Usability Testing – Refers to evaluating a product or service by testing it with representative users.
The ideation process starts once we have successfully gathered as much understanding of our users use cases and defined the problem based on our analytical research. Before moving forward with rough designs or decisions, the team collaborates to explore and discuss all of the possible solutions. In our (LocalHop) process we schedule several brainstorming session, action path use cases, problematic reviews, and draw insights from any additional data that had been collected.
When design begins, our team has already established a more concise understanding of the user expectations, wants, and needs for a given product. In short, ideas become more actionable drafts once the information is provided to the product designer and user interface (UI) team. The design phase itself is then consolidated into a secondary process that includes a range of user interface methods which involve sketching, creating wireframes, prototyping concepts, and creation of design specifications.
These practical methods help achieve a successful collaboration between all team members involved in the project. This allows stakeholders, project managers, designers, developers, as well as clients to visualize and critique the product or enhancement being developed.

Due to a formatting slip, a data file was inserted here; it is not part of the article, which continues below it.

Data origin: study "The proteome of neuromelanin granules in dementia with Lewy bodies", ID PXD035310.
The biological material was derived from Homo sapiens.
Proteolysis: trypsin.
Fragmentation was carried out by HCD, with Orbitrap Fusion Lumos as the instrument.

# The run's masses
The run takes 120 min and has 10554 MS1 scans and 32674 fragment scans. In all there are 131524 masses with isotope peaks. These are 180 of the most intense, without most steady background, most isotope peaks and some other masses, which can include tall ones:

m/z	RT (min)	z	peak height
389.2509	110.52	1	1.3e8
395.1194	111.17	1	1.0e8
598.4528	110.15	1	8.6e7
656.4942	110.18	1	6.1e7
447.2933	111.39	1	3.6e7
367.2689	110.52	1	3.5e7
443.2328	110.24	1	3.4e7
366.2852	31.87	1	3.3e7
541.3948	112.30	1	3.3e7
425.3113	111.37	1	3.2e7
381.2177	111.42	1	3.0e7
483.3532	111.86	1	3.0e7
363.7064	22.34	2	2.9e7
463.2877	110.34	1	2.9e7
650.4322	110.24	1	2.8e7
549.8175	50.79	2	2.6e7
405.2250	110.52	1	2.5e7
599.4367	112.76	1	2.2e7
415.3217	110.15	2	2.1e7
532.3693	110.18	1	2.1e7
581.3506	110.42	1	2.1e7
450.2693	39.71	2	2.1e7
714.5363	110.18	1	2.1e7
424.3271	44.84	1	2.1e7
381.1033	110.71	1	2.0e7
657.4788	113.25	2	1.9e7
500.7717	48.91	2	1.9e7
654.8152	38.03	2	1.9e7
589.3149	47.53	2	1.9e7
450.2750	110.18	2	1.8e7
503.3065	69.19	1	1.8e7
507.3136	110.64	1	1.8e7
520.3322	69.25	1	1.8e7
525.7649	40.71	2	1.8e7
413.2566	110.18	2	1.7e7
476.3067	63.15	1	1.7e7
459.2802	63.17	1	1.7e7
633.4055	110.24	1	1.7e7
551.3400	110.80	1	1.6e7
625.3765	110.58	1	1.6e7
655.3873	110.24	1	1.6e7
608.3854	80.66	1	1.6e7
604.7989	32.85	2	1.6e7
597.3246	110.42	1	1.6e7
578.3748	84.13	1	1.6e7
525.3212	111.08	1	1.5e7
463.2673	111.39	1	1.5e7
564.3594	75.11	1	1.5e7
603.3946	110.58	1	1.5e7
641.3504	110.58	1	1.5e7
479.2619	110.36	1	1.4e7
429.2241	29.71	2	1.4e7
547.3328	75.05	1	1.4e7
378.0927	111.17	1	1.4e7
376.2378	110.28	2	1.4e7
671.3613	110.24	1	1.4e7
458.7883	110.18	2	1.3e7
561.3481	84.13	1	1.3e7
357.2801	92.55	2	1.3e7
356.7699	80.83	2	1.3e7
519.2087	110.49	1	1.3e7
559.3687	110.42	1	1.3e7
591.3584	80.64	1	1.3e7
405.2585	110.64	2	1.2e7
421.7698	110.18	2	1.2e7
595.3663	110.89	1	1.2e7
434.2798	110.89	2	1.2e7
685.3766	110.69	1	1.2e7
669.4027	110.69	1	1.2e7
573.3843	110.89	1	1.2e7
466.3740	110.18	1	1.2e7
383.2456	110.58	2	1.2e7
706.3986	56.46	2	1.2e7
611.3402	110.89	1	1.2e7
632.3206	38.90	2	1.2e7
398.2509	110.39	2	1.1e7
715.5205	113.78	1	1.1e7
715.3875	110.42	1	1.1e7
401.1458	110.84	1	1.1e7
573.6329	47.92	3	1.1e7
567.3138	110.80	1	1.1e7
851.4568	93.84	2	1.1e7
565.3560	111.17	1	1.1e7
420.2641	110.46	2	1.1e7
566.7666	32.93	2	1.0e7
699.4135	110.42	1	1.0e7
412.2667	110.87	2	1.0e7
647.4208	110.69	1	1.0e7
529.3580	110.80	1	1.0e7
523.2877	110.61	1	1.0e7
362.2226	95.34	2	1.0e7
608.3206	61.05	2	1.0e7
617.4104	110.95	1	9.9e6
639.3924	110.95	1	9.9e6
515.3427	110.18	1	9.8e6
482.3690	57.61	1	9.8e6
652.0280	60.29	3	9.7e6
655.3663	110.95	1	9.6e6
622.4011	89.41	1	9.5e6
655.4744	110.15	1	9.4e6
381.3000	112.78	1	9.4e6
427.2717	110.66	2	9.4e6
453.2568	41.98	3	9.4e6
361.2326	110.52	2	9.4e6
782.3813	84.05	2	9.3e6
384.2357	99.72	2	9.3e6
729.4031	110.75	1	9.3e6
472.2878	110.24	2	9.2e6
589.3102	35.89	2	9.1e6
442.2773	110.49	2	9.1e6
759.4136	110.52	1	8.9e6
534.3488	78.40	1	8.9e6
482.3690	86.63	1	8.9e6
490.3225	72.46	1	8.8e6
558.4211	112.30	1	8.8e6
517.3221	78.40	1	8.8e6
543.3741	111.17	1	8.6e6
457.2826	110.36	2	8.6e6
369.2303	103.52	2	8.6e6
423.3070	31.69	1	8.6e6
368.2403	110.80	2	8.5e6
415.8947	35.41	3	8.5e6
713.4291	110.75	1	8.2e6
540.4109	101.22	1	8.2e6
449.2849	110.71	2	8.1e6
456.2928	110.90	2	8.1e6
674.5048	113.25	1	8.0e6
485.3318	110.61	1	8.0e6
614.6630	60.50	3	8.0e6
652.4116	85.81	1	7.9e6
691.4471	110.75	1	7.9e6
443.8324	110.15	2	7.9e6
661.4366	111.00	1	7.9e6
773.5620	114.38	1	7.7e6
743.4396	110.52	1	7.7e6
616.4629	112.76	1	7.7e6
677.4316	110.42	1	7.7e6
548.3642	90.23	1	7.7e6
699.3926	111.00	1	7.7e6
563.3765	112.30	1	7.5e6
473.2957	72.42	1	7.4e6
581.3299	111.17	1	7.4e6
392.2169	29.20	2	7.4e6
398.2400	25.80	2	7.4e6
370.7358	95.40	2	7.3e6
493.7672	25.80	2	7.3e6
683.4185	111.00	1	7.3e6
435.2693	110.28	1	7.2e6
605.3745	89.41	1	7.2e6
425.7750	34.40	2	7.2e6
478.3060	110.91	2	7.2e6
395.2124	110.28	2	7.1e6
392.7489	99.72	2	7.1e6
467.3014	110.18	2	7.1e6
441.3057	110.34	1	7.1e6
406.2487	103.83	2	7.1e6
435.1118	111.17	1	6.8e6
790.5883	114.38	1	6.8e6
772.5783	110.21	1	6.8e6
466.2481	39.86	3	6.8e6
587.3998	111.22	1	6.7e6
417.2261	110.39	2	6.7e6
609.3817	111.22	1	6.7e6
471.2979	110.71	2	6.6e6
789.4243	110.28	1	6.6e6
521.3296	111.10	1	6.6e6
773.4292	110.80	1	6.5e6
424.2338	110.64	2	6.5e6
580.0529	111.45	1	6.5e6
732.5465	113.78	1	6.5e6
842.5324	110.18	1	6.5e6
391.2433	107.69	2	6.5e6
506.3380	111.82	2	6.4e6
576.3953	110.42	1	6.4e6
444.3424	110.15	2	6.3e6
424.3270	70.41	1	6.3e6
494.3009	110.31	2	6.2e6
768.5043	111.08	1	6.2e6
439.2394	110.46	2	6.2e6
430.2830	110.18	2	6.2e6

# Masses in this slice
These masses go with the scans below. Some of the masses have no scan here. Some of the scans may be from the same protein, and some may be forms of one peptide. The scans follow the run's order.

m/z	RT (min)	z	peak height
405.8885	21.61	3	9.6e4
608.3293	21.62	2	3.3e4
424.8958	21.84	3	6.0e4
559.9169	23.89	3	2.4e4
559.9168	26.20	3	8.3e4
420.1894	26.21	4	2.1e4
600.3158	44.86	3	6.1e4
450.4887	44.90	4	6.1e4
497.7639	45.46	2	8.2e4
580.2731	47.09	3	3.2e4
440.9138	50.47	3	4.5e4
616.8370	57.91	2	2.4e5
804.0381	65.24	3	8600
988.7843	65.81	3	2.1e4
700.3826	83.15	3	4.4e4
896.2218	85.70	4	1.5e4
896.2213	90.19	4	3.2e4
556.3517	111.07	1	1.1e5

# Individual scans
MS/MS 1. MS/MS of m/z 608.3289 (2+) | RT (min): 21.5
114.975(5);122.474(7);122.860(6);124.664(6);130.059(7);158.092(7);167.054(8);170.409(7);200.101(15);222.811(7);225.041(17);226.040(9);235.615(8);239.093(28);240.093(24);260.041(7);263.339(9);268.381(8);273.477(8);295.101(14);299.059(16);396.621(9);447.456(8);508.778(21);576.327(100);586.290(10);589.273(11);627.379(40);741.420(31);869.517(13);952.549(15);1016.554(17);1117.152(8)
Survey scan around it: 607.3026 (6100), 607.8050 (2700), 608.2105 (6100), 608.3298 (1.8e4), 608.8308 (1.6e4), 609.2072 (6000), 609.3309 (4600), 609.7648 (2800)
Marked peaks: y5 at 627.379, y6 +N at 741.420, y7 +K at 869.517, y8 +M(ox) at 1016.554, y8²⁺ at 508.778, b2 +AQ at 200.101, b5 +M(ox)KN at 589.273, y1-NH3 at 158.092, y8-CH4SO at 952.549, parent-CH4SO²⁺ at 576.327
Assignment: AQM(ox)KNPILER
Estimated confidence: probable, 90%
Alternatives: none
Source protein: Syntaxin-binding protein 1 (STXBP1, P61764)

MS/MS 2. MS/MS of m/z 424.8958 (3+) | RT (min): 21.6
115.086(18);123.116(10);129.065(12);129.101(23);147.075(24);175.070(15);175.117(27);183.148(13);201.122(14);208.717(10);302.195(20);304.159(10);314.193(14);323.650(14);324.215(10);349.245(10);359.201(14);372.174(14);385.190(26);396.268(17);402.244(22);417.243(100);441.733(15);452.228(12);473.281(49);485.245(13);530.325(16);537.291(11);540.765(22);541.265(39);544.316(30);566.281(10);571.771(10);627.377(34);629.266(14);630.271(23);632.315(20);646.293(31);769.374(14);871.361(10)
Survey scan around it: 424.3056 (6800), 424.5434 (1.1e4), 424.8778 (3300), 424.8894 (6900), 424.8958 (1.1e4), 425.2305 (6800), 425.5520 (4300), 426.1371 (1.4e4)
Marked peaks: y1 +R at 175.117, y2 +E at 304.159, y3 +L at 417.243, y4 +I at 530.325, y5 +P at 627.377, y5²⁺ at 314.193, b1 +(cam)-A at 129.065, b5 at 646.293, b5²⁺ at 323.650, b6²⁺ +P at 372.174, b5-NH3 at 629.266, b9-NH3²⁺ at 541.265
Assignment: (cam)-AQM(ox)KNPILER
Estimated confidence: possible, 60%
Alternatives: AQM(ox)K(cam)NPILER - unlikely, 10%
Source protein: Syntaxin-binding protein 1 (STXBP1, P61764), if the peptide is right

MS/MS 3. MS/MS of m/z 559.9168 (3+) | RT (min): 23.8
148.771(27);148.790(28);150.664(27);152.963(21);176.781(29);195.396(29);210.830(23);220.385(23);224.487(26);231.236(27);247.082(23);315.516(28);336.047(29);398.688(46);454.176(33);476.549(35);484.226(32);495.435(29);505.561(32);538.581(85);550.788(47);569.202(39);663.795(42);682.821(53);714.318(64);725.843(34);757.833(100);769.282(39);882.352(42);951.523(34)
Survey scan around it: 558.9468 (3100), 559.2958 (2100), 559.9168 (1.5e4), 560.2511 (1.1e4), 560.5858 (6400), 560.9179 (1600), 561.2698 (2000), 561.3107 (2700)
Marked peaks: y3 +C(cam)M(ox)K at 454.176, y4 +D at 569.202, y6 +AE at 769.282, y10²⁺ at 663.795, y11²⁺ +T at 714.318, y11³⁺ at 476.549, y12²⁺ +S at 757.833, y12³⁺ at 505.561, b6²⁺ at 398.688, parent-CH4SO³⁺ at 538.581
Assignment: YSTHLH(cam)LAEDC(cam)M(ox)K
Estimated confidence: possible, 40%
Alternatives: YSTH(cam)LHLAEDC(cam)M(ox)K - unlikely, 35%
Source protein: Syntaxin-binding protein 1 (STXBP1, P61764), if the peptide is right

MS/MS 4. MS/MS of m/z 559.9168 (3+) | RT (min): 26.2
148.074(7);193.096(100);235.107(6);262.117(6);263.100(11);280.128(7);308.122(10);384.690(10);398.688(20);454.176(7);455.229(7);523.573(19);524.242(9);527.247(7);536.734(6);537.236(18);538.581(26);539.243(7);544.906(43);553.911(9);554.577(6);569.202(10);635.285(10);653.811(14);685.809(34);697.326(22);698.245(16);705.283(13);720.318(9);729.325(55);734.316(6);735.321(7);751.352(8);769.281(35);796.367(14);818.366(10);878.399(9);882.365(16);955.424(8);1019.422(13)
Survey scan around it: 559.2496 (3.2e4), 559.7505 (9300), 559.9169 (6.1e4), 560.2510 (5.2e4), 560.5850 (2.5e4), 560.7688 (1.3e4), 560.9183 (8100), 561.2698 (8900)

During the testing phase, all of the design procedures and specifications are put together as both a high-fidelity as well as a conceptual prototype, for our team this is in the form of a clickable wireframe that includes transitions and motion effects to replicate the product concept. This allows the internal team to collaborate further on any additional items needed and depending on the type of project, the UX team will host a user testing session to collect end-user feedback. Once the feedback is incorporated, the UX team packages all specifications into assets that are handed off to the development team and all approved items continue to the first phase of development into a functional product.
When it comes to UI there is a shared belief that no design is ever finished, this sentiment certainly rings true during the implementation phase. Each idea, concept, and design goes through semi-weekly sprints for further development. This process is to ensure all concepts are staying on target to create the best user experience. The UX team will review further solutions to the how’s and why’s to help progress design decisions as well as overall functionality.
This process of implementation is what differentiates a good user experience from bad or misdiagnosed opportunities. Once all design decisions and ideas have gone through a few sprint cycles and been analyzed with the development team, we prepare for product finalization and a full demonstration walk-through with the client. If there are no further items needed then the project is prepared for a product launch to complete the overall cycle.
UX Centered Design Sample Processes
Understand > Research > Define > Ideate > Design > Prototype > Test > Iterate
Understand > Research > Ideate > Define > Design > Test > Implement
Understand > Research > Ideate > Design > Test > Implement
Product Design UX Process – Full Cycle
Product Definition > Understandings > Empathize > Research > Define > Ideate > Design > Prototype > Analyze > Test > Launch > Implement (Repeat)